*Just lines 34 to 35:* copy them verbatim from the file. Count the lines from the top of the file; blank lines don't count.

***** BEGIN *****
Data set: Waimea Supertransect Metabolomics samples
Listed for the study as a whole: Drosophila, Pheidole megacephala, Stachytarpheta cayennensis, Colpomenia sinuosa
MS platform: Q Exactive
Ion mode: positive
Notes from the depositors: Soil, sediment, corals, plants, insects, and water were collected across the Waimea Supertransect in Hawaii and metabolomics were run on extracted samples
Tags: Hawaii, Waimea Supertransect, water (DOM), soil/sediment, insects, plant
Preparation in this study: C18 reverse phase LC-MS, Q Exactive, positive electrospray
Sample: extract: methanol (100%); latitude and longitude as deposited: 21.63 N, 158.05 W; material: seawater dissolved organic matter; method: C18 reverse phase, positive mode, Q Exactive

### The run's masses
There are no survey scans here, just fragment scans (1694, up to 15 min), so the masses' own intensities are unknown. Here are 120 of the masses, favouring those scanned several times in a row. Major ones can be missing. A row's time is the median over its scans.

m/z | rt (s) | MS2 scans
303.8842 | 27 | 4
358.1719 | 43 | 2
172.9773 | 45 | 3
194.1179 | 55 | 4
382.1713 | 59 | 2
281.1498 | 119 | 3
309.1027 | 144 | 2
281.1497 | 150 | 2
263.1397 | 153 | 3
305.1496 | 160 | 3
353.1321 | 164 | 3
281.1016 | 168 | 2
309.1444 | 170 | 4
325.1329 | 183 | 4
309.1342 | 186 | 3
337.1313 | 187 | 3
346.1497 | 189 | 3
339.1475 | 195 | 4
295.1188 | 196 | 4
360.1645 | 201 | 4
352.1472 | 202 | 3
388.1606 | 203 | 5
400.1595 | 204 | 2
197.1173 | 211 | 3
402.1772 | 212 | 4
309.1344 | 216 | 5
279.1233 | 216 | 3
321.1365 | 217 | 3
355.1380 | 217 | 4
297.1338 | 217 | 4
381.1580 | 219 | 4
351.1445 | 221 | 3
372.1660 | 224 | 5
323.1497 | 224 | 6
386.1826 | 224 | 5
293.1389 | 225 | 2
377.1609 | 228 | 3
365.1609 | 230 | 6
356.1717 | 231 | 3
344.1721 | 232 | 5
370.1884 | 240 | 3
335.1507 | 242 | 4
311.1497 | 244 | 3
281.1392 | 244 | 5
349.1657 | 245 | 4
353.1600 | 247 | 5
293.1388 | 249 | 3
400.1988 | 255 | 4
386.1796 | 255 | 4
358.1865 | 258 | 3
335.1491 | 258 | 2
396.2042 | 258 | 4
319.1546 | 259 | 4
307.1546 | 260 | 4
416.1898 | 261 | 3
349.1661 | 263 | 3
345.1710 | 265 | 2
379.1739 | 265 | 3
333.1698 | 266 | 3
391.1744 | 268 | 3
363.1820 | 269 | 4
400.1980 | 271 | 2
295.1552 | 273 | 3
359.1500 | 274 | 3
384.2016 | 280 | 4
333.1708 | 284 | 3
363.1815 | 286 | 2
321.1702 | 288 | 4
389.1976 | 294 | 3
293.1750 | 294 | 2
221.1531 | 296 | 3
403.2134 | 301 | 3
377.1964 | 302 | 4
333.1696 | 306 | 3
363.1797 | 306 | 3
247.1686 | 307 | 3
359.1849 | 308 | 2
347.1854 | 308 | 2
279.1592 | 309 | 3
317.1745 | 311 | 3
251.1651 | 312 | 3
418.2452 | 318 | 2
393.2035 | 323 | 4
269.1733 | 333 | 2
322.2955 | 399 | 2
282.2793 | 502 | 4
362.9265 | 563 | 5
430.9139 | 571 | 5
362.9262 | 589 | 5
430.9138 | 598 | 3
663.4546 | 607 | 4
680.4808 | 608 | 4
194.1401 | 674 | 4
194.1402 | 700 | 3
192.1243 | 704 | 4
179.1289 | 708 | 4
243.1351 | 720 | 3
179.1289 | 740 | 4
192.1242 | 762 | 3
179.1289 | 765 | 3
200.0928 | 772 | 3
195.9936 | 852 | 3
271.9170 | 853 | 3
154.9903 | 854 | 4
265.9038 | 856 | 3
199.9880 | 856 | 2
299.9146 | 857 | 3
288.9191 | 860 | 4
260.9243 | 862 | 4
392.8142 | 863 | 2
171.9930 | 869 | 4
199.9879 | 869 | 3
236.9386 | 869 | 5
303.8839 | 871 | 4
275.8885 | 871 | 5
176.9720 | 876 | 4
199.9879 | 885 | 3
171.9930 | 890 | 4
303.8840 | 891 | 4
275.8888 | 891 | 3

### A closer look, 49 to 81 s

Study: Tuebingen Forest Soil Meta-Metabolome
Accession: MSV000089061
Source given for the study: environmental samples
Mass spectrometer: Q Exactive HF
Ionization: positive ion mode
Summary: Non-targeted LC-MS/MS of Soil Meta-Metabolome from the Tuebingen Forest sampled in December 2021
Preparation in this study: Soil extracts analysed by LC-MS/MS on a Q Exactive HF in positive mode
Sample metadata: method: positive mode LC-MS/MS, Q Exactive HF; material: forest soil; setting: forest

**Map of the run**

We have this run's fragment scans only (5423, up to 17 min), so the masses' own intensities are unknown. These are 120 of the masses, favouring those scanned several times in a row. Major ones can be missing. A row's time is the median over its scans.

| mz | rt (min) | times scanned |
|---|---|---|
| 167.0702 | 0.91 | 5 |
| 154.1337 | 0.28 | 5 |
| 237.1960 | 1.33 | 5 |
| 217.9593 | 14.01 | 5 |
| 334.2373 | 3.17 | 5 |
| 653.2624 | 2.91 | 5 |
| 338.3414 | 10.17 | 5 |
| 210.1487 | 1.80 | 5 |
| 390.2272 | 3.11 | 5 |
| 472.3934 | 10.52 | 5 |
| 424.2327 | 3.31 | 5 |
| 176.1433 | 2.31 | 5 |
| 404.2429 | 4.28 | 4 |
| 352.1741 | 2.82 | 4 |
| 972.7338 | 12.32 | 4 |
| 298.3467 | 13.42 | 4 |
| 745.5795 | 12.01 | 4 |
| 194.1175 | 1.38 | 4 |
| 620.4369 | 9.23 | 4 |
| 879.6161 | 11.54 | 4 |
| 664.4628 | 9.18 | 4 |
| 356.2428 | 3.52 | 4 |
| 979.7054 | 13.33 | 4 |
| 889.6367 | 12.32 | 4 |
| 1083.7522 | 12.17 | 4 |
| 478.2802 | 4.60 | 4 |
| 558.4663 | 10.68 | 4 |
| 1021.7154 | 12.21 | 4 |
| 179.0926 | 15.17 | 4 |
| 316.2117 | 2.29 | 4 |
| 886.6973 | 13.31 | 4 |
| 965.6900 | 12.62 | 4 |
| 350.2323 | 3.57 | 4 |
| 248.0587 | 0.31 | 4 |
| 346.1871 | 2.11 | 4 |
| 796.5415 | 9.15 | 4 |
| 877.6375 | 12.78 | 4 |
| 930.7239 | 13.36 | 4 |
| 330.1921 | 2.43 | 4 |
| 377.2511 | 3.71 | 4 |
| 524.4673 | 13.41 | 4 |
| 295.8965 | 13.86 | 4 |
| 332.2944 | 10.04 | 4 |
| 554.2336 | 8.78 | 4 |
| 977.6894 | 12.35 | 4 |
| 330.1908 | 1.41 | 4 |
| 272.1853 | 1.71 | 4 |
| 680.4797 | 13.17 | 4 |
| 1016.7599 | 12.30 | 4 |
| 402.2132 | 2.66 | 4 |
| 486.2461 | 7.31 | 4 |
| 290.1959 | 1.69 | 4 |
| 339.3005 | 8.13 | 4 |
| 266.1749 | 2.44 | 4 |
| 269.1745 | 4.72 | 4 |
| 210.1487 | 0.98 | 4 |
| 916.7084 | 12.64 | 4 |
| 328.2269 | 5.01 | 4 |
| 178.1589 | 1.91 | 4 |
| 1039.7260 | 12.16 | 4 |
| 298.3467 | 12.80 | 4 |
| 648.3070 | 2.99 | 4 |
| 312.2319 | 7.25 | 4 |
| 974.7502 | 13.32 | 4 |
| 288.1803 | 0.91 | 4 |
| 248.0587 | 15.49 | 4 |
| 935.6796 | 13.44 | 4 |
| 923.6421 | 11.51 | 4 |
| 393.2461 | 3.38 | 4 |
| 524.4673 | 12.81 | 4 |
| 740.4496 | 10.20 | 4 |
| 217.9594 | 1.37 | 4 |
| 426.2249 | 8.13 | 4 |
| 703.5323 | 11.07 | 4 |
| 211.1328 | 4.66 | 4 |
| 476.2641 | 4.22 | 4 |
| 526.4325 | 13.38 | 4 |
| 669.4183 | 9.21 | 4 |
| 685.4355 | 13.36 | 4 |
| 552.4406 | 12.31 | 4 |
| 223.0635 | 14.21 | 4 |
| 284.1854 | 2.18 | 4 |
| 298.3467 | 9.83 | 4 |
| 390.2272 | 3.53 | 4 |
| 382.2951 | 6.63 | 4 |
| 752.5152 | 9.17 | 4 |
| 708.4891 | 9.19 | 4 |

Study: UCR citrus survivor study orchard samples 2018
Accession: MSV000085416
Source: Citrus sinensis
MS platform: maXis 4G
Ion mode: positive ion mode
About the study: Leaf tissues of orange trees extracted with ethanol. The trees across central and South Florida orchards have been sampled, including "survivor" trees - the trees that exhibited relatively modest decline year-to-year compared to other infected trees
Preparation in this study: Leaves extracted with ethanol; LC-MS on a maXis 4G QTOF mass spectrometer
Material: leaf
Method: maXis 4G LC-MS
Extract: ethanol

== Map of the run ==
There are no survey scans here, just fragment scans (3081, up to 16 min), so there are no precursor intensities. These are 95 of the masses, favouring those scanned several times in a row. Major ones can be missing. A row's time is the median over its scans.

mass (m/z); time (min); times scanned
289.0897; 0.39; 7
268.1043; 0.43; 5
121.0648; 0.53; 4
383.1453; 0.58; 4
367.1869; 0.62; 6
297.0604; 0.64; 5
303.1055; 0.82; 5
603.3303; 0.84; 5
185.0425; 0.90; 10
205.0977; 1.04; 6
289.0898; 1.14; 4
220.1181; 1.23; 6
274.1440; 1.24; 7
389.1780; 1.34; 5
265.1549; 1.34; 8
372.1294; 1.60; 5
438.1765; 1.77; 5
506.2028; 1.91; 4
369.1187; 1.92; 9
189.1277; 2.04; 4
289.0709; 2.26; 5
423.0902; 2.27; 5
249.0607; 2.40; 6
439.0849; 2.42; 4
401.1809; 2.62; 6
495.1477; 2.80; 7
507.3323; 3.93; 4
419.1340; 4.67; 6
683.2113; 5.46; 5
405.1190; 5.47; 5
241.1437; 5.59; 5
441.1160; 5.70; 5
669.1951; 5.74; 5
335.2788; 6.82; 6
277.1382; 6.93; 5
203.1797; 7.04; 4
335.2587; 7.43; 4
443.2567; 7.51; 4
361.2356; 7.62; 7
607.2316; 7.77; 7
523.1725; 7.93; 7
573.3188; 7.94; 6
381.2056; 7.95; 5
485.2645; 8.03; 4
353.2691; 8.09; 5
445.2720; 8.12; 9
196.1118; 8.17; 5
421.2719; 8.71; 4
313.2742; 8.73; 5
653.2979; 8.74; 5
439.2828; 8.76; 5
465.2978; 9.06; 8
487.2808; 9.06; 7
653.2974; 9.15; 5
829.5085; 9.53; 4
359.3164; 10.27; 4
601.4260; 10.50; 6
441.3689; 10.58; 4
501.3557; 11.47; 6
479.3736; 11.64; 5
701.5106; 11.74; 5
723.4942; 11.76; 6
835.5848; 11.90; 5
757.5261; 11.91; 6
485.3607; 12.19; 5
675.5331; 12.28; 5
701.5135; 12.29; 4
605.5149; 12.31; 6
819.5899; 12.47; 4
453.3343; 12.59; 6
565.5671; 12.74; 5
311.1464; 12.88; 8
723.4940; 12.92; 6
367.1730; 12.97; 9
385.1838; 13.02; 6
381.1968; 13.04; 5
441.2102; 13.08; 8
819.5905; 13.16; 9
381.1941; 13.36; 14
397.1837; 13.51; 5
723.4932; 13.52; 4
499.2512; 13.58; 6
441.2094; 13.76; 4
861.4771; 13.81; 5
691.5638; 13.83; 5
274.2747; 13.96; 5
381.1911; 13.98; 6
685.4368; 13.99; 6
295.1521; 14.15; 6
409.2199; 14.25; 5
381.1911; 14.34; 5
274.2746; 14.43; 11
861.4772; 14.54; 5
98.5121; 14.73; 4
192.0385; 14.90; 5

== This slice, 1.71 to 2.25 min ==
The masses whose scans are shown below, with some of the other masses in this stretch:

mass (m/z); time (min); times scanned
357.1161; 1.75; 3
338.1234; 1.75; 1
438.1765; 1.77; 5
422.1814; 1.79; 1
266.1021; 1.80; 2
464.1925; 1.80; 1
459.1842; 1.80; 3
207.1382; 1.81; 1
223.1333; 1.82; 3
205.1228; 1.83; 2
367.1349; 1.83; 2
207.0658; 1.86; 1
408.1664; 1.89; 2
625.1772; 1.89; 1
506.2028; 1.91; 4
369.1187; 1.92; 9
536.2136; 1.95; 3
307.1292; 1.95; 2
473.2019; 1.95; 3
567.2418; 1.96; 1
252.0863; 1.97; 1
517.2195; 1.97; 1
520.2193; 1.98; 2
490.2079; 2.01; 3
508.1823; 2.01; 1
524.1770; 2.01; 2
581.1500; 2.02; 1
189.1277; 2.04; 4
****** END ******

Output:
400.1595 | 204 | 2
197.1173 | 211 | 3